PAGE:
Privilege

Privilege has become a buzzword in the 21st century, particularly in the past decade. When people talk about privilege, they talk about the advantages you have as a person that help you get further in life. Basically, I got the privilege jackpot; I am a white cis-het middle class male, born into one of the most prosperous nations on Earth. I think a misunderstanding of the conversation around privilege is that privilege automatically makes life easier, and people who do not wish to reflect on their privilege will often point to the existence of poor white people relative to rich black people to “prove” that privilege does not exist. But this is a severe misrepresentation of what privilege means. Having certain privileges does not mean your life would be easy, it just means someone in your position but didn’t look like you would have an even harder time being successful.

I am very much aware that I have been blessed with amazing privilege. It is a shame the things listed in the previous paragraph do give me advantages over others, because the world is a messed up place. I therefore try and be conscious in my interactions that I do have certain power within conversations over others and therefore try and mitigate that. I read the tweets and articles written by women, PoCs and LGBTQ people to try and broaden my perspective and make it less likely that I will make a faux pas.

Buuuuuut that doesn’t always happen.

Learning a Lesson

Life has a habit of trying to teach you things.

Depending on who you are, life can give you easy or hard lessons. I try and maximise my opportunity for receiving easy lessons as opposed to hard ones. for example, I like to read books to learn how others coped with things that might be useful to me. But sometimes life serves you up a lesson that swings in like a fist wrapped in barbed wire. My breakup last year was one of those times; I learned that my unresolved trauma had damaged my relationship and that some of my other more minor flaws (but flaws nevertheless) also contributed to its end. I have thus far done a poor job in addressing these, but I know that I need to work through some stuff in order to move on. But today was another time where I was punched by a life lesson.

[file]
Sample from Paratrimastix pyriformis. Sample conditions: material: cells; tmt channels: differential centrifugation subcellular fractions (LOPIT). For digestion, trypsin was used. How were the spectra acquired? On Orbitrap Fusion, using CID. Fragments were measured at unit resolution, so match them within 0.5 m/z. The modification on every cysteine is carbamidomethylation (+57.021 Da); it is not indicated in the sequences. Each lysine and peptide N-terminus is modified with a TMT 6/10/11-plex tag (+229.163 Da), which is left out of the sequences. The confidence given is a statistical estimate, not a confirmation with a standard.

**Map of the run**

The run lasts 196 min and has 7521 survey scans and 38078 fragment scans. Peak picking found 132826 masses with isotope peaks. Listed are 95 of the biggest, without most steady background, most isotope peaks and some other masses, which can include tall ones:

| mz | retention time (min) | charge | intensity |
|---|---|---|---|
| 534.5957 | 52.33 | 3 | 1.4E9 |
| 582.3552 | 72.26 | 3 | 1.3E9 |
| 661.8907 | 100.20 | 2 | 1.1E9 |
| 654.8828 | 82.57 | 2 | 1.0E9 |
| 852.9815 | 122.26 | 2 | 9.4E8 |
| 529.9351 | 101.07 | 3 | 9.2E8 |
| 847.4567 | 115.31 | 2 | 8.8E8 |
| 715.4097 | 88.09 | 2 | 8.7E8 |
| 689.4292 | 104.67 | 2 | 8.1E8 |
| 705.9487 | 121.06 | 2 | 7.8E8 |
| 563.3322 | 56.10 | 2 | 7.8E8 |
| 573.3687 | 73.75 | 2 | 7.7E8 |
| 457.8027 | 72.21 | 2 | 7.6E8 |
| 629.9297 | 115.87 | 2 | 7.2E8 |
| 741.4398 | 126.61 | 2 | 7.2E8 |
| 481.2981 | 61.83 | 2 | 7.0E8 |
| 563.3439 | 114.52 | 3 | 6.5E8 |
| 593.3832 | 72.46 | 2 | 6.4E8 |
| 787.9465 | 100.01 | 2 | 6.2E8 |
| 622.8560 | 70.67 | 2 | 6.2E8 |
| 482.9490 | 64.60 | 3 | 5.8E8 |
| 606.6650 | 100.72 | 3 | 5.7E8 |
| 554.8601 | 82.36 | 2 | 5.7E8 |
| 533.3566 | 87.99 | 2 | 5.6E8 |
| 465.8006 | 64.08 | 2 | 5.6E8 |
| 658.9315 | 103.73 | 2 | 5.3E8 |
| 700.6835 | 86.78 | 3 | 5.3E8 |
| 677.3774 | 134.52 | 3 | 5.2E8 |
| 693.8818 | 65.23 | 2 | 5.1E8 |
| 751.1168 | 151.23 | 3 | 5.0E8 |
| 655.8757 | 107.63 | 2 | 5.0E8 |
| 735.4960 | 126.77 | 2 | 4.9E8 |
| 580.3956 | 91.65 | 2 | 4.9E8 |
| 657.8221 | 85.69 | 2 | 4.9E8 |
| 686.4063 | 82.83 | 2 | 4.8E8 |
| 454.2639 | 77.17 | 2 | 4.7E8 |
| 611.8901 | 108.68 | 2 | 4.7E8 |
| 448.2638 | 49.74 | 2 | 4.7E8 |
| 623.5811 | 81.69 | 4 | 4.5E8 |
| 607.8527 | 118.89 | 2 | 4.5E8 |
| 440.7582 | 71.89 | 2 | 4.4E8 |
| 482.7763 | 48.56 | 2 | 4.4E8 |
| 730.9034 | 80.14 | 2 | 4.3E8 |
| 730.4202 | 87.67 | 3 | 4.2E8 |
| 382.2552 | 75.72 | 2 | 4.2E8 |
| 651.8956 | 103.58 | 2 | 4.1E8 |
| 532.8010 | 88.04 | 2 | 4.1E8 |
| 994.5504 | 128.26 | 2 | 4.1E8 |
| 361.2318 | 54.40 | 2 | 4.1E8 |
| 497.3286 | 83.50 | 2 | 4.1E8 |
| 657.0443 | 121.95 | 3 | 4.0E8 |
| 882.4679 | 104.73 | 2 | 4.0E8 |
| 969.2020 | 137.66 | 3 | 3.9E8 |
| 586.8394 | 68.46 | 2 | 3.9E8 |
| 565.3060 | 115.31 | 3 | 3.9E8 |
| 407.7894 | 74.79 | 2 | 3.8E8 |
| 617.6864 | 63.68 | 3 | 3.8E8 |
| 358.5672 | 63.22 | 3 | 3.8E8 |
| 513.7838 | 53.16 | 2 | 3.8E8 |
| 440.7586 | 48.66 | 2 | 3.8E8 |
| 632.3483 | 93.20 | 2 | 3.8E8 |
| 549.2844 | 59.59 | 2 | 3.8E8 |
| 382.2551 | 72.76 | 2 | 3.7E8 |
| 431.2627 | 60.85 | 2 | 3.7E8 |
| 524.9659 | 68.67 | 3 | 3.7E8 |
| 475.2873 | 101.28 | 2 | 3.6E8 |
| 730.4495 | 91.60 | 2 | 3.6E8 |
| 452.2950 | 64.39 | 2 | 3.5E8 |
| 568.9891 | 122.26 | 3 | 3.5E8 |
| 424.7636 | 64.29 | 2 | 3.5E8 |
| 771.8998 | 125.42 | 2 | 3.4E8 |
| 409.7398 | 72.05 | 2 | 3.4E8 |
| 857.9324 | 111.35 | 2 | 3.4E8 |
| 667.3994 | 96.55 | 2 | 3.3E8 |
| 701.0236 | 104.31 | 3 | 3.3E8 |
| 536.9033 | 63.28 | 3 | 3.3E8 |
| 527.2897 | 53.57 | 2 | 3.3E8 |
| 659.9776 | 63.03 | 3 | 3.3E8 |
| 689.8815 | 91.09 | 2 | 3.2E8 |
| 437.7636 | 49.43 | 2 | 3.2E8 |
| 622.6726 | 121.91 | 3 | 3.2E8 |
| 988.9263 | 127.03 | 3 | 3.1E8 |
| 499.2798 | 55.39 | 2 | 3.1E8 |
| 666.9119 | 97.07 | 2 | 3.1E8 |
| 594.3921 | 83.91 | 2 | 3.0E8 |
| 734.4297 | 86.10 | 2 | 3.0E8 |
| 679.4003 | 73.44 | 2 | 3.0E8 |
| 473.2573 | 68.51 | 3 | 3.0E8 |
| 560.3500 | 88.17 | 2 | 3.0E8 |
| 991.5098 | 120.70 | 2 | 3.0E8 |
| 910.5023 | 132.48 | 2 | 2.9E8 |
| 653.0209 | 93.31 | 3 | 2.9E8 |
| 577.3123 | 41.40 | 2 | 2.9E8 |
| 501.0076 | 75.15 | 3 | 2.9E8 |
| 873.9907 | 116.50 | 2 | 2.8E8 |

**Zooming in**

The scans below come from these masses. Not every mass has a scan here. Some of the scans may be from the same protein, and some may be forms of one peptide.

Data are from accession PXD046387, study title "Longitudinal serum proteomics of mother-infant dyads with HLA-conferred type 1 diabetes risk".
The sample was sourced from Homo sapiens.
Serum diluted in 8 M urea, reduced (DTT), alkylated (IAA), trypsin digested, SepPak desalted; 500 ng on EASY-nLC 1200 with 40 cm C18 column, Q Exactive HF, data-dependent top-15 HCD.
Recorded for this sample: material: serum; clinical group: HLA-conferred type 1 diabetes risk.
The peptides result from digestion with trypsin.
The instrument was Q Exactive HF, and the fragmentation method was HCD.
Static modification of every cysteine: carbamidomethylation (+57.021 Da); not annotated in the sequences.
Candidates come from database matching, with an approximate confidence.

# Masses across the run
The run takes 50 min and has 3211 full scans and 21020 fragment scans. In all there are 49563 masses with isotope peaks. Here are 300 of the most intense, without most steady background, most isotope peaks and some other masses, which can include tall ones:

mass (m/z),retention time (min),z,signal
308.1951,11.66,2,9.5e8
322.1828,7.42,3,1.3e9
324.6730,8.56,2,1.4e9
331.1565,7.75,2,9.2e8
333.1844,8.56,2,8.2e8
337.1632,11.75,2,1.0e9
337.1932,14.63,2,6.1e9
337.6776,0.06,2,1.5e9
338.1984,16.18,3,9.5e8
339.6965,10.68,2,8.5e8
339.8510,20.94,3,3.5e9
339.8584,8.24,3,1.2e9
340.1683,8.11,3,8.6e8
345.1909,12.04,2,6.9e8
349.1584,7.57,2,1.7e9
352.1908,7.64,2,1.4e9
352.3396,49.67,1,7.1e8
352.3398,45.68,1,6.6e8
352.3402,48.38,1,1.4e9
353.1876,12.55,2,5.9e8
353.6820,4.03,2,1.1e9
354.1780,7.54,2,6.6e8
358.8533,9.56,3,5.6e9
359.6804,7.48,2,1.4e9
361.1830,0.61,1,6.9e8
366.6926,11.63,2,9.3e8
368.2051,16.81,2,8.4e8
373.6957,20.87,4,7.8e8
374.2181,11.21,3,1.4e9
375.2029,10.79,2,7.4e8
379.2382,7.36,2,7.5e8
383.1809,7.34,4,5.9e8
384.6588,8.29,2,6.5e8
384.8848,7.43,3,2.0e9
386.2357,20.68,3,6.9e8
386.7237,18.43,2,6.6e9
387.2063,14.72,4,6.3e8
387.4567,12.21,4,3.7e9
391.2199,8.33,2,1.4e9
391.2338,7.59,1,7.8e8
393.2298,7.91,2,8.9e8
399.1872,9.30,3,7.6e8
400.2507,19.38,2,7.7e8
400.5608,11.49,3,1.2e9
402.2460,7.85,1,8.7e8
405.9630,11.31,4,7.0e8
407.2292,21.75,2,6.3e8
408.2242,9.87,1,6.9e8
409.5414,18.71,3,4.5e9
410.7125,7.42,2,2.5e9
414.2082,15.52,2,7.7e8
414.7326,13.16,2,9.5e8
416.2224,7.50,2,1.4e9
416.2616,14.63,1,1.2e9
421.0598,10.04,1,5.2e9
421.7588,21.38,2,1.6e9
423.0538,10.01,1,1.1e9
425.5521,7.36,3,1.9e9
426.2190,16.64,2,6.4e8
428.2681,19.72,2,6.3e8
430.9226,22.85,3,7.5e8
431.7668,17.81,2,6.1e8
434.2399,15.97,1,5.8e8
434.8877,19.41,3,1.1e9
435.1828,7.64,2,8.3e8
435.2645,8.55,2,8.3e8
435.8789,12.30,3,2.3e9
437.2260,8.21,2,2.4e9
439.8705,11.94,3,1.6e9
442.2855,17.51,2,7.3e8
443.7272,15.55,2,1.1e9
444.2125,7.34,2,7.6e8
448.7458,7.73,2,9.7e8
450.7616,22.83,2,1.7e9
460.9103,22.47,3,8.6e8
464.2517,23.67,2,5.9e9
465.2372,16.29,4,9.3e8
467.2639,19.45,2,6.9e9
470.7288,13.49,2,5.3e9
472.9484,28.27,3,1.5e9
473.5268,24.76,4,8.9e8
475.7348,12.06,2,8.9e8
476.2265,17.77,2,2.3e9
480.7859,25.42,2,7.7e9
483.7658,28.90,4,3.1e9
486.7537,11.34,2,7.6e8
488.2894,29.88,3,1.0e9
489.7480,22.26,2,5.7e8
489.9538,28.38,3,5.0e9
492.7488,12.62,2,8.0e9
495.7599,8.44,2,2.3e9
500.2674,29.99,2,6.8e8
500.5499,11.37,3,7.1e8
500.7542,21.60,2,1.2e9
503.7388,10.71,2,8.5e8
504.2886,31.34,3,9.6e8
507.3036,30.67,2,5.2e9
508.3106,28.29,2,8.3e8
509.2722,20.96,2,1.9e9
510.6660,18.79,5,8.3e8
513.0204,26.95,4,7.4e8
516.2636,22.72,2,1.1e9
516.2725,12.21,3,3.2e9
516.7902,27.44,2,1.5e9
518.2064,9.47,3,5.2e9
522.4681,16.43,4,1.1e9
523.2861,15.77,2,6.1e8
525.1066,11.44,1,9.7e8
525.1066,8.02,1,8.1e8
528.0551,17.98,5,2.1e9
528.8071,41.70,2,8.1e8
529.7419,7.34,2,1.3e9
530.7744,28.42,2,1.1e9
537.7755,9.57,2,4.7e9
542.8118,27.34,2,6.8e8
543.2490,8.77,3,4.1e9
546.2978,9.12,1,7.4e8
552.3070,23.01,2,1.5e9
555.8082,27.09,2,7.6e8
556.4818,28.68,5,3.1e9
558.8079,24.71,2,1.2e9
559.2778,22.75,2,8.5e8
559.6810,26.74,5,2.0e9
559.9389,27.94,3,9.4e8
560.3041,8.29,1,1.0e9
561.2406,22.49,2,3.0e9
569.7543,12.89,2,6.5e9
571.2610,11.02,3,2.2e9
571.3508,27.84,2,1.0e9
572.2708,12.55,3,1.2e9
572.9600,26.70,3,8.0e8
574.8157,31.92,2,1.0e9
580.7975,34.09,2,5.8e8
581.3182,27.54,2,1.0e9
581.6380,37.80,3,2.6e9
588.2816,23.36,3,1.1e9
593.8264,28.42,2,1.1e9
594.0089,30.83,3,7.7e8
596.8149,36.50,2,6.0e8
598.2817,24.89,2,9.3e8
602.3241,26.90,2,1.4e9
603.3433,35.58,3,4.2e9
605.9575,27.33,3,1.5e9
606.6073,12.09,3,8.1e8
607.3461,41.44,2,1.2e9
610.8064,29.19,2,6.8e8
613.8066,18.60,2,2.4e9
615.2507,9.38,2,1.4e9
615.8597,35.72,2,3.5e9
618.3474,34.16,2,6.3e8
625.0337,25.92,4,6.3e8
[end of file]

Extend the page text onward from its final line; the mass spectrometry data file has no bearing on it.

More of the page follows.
Although I try to be aware of my privileges that I listed above, I had a blind spot towards quite an important one; my physical ability. It speaks to a lot about society and the circles that I travel in that I don’t actually know anyone closely who is themselves disabled. I am only dimly aware of issues surrounding disability.

So I was waiting by my staff lift today when a student walked up to the lift, put her card against the reader (I didn’t see if it went green) and tried to get in the lift with me. I told her it was a lift for staff members only, and she very quickly said she was disabled. Now, disabled students have card access to the staff lift, but often students without disability will try and blag their way into using it.

This is where I made my big mistake. I looked at the girl. She was not in a chair or using a stick, so I wrongfully assumed she wasn’t disabled. I asked her “are you disabled?” And she replied back “I am legally registered blind, and the fact you asked me that is bang out of order.” I mumbled an apology and she got out on the next floor. Her friend complained at the desk later on when I was there and I admitted my mistake and that I was sorry I ever made it. I also said if the girl wanted to hear it directly from me I would be willing to give her one.

So life really taught me a lesson today. I shouldn’t assume that people without visible signs are not disabled. I need to remember that I have more privileges than I am aware of and I need to fundamentally shift my perspective by bringing in the views of disabled activists to better understand how I can be better. For a while I have been reading the tweets of Sharon Dingle, a Christian author who is herself disabled and who has also adopted children who are disabled. Her tweets are funny, heartbreaking and informative, but I realise I need to pay more attention to her tweets about her experience with disability.

My life is full of mistakes. I stumble down this road, constantly tripping over my own wrongdoing and bad decisions. I know that when the Kingdom comes, I will be changed for the better permanently, but here and now, with Jesus’ help, I need to learn to be better, for the sake of myself and those who I meet along the way